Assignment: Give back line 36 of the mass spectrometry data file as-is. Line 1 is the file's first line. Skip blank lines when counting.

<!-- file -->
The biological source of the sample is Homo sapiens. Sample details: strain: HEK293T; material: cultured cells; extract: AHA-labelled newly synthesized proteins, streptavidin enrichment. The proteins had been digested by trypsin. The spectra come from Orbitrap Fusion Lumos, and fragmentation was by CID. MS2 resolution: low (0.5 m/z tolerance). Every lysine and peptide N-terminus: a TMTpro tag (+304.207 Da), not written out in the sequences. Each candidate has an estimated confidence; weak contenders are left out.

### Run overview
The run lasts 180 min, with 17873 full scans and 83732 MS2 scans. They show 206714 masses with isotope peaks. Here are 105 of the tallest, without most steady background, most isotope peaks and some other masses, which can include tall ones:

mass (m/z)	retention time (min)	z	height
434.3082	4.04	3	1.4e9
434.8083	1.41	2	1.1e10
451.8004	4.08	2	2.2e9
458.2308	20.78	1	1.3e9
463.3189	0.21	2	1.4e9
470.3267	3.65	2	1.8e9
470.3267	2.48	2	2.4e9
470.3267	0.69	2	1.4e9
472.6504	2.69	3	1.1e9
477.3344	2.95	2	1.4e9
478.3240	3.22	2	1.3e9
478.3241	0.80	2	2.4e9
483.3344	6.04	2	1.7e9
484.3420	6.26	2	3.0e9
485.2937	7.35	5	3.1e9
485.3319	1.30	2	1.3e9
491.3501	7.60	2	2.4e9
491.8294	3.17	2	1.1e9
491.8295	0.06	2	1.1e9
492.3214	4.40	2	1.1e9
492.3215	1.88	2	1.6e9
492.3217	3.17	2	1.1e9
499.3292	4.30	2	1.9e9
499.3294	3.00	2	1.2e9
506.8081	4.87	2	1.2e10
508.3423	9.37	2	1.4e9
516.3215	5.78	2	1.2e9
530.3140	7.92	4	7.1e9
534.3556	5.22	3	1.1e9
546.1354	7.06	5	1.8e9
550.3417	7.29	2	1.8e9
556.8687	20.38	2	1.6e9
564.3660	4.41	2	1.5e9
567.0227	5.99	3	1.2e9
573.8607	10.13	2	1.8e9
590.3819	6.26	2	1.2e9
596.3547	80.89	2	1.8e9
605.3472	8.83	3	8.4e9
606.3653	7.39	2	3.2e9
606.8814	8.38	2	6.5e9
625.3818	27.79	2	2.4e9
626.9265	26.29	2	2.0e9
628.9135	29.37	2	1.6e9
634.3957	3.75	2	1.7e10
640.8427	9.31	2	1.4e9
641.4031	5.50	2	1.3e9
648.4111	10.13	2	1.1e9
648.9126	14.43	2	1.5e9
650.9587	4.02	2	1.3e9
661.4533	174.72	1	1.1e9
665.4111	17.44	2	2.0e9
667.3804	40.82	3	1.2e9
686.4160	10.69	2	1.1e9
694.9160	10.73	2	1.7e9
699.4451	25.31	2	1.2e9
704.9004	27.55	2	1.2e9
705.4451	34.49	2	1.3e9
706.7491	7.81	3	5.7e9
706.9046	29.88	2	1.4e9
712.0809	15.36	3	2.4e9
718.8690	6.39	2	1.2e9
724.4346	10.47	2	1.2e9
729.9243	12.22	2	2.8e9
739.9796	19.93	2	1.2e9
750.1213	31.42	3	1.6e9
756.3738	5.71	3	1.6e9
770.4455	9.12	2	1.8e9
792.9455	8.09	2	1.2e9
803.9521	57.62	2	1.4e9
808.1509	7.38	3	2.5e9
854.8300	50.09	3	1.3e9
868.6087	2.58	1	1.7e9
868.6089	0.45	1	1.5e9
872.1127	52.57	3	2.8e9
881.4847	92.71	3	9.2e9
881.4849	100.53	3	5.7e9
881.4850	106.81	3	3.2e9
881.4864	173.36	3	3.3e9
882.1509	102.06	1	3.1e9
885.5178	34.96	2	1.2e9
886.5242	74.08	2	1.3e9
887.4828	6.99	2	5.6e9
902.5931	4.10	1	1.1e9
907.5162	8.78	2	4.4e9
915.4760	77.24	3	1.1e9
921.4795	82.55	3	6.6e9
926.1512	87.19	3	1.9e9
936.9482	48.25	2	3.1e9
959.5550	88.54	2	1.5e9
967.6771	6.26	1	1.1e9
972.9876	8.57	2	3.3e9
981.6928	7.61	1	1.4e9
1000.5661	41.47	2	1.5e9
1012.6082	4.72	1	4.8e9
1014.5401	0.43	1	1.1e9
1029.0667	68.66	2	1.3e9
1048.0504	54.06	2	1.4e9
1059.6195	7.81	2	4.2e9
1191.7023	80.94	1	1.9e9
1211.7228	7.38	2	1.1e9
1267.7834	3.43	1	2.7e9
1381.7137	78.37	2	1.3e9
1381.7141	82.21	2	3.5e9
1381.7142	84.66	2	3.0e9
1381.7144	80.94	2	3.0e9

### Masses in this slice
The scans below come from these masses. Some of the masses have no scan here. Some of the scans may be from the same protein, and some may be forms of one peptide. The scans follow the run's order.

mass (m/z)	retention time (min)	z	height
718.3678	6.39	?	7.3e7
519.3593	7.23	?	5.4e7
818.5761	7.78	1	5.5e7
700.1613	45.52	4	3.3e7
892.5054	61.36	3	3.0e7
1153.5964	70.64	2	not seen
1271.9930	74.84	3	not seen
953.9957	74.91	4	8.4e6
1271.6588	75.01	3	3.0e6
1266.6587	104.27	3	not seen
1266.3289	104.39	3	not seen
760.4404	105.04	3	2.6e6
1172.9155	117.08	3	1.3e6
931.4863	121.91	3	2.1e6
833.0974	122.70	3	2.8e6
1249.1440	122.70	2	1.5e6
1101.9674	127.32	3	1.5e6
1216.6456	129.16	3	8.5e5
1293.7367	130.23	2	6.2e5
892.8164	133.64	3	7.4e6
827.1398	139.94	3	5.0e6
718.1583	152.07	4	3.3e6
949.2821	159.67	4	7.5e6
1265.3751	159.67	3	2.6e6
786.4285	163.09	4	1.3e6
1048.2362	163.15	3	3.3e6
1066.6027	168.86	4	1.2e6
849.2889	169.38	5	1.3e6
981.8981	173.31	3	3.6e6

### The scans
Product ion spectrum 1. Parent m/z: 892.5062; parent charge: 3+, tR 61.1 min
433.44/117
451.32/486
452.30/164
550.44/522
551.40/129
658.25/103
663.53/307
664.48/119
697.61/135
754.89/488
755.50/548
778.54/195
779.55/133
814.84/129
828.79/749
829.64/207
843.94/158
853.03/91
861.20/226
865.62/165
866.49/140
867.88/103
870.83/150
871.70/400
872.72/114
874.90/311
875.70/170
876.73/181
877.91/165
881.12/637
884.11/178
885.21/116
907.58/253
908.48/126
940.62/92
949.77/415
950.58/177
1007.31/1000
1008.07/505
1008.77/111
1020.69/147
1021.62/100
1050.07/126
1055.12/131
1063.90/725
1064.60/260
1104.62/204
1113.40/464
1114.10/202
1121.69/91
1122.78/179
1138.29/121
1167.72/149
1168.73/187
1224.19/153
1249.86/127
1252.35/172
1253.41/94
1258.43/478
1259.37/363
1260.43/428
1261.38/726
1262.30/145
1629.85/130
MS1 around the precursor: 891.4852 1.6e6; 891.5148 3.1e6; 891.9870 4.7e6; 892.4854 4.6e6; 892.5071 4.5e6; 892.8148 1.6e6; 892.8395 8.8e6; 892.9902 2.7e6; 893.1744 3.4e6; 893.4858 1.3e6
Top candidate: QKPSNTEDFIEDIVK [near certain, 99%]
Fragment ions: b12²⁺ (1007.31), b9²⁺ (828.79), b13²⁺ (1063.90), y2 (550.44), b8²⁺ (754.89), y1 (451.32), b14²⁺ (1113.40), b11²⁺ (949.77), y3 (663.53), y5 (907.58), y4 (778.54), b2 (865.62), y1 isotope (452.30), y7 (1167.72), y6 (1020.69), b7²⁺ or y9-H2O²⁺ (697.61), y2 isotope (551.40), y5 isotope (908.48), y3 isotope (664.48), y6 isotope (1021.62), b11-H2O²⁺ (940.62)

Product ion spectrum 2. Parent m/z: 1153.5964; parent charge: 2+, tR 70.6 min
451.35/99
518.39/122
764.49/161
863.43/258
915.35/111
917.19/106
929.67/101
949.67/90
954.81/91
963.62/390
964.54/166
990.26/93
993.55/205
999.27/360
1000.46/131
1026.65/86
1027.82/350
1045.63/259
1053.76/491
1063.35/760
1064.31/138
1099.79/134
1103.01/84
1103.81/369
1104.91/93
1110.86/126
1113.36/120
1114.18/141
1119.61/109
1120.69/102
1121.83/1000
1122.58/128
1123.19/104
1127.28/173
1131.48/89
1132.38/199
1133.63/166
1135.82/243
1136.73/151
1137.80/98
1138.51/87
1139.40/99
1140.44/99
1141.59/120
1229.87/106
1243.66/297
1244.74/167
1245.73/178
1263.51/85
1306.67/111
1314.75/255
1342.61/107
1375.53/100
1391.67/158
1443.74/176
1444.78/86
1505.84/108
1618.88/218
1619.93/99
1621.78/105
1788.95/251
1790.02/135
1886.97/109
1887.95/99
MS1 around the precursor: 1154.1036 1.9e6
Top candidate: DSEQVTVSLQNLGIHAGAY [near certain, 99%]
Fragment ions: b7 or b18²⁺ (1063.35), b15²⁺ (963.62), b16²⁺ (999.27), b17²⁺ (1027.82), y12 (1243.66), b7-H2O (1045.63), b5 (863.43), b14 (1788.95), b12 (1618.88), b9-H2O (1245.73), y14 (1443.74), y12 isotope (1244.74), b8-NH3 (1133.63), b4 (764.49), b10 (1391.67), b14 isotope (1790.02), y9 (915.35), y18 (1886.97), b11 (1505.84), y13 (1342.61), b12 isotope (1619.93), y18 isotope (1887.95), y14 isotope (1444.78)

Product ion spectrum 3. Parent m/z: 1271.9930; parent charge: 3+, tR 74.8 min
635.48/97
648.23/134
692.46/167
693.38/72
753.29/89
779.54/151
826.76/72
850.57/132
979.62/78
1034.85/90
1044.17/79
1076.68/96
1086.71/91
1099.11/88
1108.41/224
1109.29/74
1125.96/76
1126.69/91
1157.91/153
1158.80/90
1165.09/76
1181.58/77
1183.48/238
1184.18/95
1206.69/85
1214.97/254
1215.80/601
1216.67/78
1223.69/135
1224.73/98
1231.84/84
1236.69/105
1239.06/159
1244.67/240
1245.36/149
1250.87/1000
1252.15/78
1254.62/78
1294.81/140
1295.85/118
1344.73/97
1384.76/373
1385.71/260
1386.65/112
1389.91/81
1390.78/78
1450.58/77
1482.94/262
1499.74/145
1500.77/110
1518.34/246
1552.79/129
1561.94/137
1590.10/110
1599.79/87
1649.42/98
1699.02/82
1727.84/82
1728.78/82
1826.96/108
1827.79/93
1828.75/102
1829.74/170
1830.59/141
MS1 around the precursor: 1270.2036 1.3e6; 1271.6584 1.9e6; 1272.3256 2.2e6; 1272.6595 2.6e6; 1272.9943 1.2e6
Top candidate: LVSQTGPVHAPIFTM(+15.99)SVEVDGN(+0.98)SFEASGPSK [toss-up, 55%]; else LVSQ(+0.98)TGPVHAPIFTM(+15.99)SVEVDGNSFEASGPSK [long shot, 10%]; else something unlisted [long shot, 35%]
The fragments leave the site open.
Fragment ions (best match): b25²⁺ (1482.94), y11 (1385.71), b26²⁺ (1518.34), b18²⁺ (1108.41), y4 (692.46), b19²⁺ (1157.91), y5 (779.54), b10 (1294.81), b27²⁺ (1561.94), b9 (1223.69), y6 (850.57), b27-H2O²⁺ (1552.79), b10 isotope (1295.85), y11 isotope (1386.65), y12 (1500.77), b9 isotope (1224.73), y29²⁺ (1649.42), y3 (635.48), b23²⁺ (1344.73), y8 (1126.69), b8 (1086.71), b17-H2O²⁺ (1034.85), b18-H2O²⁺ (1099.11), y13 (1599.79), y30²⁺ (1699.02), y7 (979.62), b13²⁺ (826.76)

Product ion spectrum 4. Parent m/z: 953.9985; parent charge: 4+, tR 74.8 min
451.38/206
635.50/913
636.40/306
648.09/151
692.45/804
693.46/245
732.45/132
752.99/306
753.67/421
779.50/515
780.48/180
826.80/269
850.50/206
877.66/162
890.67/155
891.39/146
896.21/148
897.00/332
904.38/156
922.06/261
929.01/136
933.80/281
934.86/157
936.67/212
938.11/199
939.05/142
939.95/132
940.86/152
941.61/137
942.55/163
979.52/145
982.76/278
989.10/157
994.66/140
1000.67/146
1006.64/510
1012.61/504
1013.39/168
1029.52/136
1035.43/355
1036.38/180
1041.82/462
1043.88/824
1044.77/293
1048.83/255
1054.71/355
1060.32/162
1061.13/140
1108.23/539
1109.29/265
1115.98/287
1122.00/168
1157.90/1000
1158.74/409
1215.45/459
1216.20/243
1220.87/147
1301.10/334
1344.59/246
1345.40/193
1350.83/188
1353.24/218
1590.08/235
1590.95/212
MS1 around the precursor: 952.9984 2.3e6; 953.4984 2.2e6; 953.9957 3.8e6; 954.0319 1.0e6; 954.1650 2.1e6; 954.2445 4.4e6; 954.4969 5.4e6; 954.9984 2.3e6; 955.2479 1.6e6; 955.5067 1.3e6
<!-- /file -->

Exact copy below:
556.8687	20.38	2	1.6e9